Ahead of Vote on Two-Year Transfer Ban
HAVANA TIMES – The Washington Post reports the Pentagon plans to increase its efforts to resettle dozens of detainees from the U.S. military prison at Guantánamo in the coming months before Congress can block future transfers and derail President Obama’s plan to shutter the U.S. military prison.
As a first step, officials plan to send up to 10 prisoners overseas, possibly in June. In all, the Pentagon hopes that 57 inmates who are approved for transfer will be resettled by the end of 2015. We get reaction from Jameel Jaffer, deputy legal director of the ACLU, who says the new legislation would make it nearly impossible to close the facility.
AMY GOODMAN: Finally, very quickly, Jameel Jaffer, this front-page Washington Post report that, lower down in the piece, mentions that President Obama plans to close Guantánamo, any word on this?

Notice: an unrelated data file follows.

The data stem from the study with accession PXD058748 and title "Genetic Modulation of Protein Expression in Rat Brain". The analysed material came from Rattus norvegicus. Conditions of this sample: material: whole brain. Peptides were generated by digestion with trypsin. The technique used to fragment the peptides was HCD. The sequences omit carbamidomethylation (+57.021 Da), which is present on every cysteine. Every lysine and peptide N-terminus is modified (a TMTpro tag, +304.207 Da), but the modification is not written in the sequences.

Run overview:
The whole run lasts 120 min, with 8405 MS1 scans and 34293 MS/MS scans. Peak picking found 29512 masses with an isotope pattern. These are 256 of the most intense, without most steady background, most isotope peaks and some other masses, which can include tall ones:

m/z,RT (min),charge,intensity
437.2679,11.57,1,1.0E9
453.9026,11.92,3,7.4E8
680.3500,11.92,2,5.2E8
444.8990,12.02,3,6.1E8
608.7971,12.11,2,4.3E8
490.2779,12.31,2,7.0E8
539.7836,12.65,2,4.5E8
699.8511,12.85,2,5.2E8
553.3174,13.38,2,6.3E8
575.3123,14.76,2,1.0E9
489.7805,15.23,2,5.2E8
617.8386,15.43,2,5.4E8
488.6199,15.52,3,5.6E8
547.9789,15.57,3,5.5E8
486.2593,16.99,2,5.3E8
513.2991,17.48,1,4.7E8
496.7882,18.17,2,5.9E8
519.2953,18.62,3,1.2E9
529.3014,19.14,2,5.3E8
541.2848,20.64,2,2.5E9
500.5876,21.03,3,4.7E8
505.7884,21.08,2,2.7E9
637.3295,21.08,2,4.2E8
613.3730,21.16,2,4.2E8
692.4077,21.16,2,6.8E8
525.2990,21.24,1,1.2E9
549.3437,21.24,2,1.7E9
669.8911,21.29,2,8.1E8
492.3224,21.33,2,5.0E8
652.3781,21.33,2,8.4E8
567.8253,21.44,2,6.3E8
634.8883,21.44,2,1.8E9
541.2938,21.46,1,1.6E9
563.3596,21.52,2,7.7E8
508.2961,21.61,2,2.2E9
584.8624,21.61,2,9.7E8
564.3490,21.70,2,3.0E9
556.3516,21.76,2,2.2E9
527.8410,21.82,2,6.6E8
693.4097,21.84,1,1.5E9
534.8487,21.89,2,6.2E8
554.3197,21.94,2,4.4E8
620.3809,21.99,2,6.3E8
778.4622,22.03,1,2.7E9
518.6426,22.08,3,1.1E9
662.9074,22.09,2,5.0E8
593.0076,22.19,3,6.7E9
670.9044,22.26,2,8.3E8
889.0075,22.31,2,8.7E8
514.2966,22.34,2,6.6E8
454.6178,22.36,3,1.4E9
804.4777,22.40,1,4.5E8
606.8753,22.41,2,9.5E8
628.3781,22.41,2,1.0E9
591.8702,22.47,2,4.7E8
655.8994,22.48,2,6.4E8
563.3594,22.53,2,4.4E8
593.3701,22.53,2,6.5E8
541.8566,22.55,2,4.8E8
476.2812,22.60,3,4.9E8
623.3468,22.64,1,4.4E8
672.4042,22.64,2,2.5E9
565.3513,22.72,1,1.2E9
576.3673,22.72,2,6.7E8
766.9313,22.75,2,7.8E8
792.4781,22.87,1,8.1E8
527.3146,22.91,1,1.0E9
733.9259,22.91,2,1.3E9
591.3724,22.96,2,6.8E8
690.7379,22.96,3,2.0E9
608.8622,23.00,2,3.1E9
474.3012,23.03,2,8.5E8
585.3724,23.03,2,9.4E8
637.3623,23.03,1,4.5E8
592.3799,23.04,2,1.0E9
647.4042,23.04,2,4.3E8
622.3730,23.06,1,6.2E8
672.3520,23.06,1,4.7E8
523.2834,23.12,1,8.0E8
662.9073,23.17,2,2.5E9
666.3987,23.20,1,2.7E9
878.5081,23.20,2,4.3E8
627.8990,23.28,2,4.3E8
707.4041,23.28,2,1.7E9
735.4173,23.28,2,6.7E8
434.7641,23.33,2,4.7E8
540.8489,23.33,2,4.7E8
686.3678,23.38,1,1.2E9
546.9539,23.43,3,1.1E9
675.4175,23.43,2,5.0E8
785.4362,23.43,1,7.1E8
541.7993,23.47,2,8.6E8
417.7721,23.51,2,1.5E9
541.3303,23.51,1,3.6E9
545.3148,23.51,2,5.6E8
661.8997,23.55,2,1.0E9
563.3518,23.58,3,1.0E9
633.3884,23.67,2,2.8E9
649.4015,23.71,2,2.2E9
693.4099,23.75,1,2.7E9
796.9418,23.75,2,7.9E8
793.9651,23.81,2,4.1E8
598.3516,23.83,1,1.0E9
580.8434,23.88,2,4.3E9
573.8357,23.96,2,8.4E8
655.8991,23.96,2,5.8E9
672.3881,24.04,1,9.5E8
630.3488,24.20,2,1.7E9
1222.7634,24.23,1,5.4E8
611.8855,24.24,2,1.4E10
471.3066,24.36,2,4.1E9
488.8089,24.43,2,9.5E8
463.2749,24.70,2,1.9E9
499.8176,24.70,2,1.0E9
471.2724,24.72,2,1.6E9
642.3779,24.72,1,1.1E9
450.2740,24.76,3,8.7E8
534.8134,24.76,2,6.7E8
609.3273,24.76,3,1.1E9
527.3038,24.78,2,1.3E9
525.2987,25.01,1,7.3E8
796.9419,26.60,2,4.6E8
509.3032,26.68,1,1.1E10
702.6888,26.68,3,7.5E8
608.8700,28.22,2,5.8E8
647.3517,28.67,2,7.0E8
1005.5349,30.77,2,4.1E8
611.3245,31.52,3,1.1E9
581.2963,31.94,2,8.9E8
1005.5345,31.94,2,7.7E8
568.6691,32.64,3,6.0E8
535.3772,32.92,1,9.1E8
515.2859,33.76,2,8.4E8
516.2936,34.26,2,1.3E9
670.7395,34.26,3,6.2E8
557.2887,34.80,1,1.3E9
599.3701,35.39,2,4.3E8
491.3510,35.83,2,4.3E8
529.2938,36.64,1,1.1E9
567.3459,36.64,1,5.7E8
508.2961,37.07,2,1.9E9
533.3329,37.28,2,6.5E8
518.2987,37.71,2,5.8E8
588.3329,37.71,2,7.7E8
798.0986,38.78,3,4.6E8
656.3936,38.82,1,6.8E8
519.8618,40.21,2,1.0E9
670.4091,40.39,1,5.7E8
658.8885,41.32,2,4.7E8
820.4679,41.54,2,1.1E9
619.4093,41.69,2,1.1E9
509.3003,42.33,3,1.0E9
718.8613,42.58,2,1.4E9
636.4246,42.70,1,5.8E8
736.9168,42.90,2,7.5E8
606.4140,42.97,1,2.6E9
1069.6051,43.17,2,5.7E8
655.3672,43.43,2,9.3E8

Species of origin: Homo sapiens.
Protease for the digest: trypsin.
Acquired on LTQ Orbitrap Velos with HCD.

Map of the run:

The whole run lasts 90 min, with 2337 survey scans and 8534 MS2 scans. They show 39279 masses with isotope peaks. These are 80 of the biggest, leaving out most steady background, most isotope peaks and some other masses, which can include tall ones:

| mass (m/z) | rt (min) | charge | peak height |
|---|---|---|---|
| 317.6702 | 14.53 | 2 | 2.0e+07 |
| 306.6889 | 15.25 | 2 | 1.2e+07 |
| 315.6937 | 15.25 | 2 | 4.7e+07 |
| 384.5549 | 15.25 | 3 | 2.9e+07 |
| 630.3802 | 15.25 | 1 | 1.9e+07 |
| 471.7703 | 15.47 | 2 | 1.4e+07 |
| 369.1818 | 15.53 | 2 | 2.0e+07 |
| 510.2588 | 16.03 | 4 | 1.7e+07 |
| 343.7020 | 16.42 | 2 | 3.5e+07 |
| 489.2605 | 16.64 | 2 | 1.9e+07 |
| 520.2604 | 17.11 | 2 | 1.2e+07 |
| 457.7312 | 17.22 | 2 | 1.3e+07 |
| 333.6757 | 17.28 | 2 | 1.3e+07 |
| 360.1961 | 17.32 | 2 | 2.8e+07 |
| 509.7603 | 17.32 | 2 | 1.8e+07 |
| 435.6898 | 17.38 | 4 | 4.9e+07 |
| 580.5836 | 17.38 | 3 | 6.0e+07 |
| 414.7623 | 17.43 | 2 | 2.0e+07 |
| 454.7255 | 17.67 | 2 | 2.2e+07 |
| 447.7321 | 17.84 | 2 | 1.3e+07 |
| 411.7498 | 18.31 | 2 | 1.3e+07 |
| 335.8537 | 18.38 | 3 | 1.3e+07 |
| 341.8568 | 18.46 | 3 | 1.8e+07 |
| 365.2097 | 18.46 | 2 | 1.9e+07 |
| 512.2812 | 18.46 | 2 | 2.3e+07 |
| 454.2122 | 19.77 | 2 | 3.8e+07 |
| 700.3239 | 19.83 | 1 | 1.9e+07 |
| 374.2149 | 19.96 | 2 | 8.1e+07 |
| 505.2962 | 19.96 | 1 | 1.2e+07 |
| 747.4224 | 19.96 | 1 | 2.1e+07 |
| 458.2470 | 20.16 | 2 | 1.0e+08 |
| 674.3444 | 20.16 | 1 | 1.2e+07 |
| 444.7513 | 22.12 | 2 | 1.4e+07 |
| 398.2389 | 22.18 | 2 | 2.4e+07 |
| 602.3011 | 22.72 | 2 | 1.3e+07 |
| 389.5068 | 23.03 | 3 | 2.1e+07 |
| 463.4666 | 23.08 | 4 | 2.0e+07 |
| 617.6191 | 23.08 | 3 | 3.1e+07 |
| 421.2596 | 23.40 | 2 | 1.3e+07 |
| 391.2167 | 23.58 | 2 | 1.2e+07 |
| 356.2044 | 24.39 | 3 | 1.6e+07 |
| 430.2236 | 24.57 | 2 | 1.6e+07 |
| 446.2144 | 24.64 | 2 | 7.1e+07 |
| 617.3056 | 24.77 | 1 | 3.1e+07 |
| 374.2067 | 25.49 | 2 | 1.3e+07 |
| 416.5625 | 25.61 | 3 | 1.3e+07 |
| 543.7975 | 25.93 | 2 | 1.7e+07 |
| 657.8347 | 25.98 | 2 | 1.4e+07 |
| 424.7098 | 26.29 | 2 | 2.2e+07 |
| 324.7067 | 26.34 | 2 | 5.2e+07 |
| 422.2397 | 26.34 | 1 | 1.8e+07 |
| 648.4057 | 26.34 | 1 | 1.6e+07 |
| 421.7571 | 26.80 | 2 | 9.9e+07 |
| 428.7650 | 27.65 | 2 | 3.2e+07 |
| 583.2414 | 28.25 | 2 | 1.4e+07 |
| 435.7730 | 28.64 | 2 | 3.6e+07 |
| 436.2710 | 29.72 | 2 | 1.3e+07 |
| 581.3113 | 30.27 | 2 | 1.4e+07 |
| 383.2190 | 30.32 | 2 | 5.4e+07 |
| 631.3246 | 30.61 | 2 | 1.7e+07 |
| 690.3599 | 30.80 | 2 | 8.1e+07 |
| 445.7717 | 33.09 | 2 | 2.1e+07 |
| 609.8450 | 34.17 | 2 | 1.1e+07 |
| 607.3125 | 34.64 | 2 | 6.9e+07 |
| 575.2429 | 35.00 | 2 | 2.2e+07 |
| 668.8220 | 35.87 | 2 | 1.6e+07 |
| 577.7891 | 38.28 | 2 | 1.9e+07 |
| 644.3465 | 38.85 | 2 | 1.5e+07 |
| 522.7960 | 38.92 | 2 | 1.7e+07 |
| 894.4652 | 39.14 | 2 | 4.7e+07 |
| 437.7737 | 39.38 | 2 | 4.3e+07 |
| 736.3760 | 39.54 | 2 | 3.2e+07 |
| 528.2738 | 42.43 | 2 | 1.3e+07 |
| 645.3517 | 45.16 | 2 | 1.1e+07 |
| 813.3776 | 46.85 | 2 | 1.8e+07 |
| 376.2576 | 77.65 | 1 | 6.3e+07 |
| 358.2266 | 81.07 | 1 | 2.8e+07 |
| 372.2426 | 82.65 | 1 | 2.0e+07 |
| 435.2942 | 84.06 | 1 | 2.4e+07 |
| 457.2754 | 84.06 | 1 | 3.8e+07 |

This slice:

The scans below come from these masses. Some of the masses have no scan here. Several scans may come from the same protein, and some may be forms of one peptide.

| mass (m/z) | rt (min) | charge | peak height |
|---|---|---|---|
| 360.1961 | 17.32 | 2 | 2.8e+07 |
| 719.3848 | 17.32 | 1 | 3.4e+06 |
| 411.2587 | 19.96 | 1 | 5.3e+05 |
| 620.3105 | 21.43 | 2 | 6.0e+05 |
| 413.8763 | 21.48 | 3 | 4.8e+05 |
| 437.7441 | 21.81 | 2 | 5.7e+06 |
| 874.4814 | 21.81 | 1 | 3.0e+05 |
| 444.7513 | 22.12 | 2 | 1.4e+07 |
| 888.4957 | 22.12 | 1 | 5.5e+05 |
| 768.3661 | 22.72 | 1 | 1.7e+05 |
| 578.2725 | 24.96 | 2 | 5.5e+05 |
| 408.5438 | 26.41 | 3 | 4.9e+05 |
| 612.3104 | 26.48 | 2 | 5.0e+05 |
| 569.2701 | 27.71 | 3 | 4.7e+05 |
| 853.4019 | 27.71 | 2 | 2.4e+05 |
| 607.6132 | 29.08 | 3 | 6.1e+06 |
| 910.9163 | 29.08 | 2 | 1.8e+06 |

JAMEEL JAFFER: Well, this is very important, because next week the House Armed Services Committee is going to vote on new restrictions on transferring prisoners out of Guantánamo. And if that—if Congress does impose these restrictions—I think what’s being proposed right now is a two-year ban on any transfer from Guantánamo—it’s going to make it literally impossible to close that prison. So it’s very important that the president do everything that he can to prevent those restrictions from becoming law. And it’s also important that anyone who can call their member of Congress do so and make clear that it’s important that legislators vote against those proposed transfer bans. It really would make it very, very difficult to close the prison and to transfer out people who have been cleared for release now for many, many years. At least—about half the people who are still held at Guantánamo have been cleared for release, meaning that six different government agencies have agreed that they don’t belong at Guantánamo. And those are the people whom the government couldn’t transfer if Congress impose these restrictions.
AMY GOODMAN: Jameel Jaffer, I want to thank you for being with us, deputy legal director of the ACLU.
JAMEEL JAFFER: Thank you.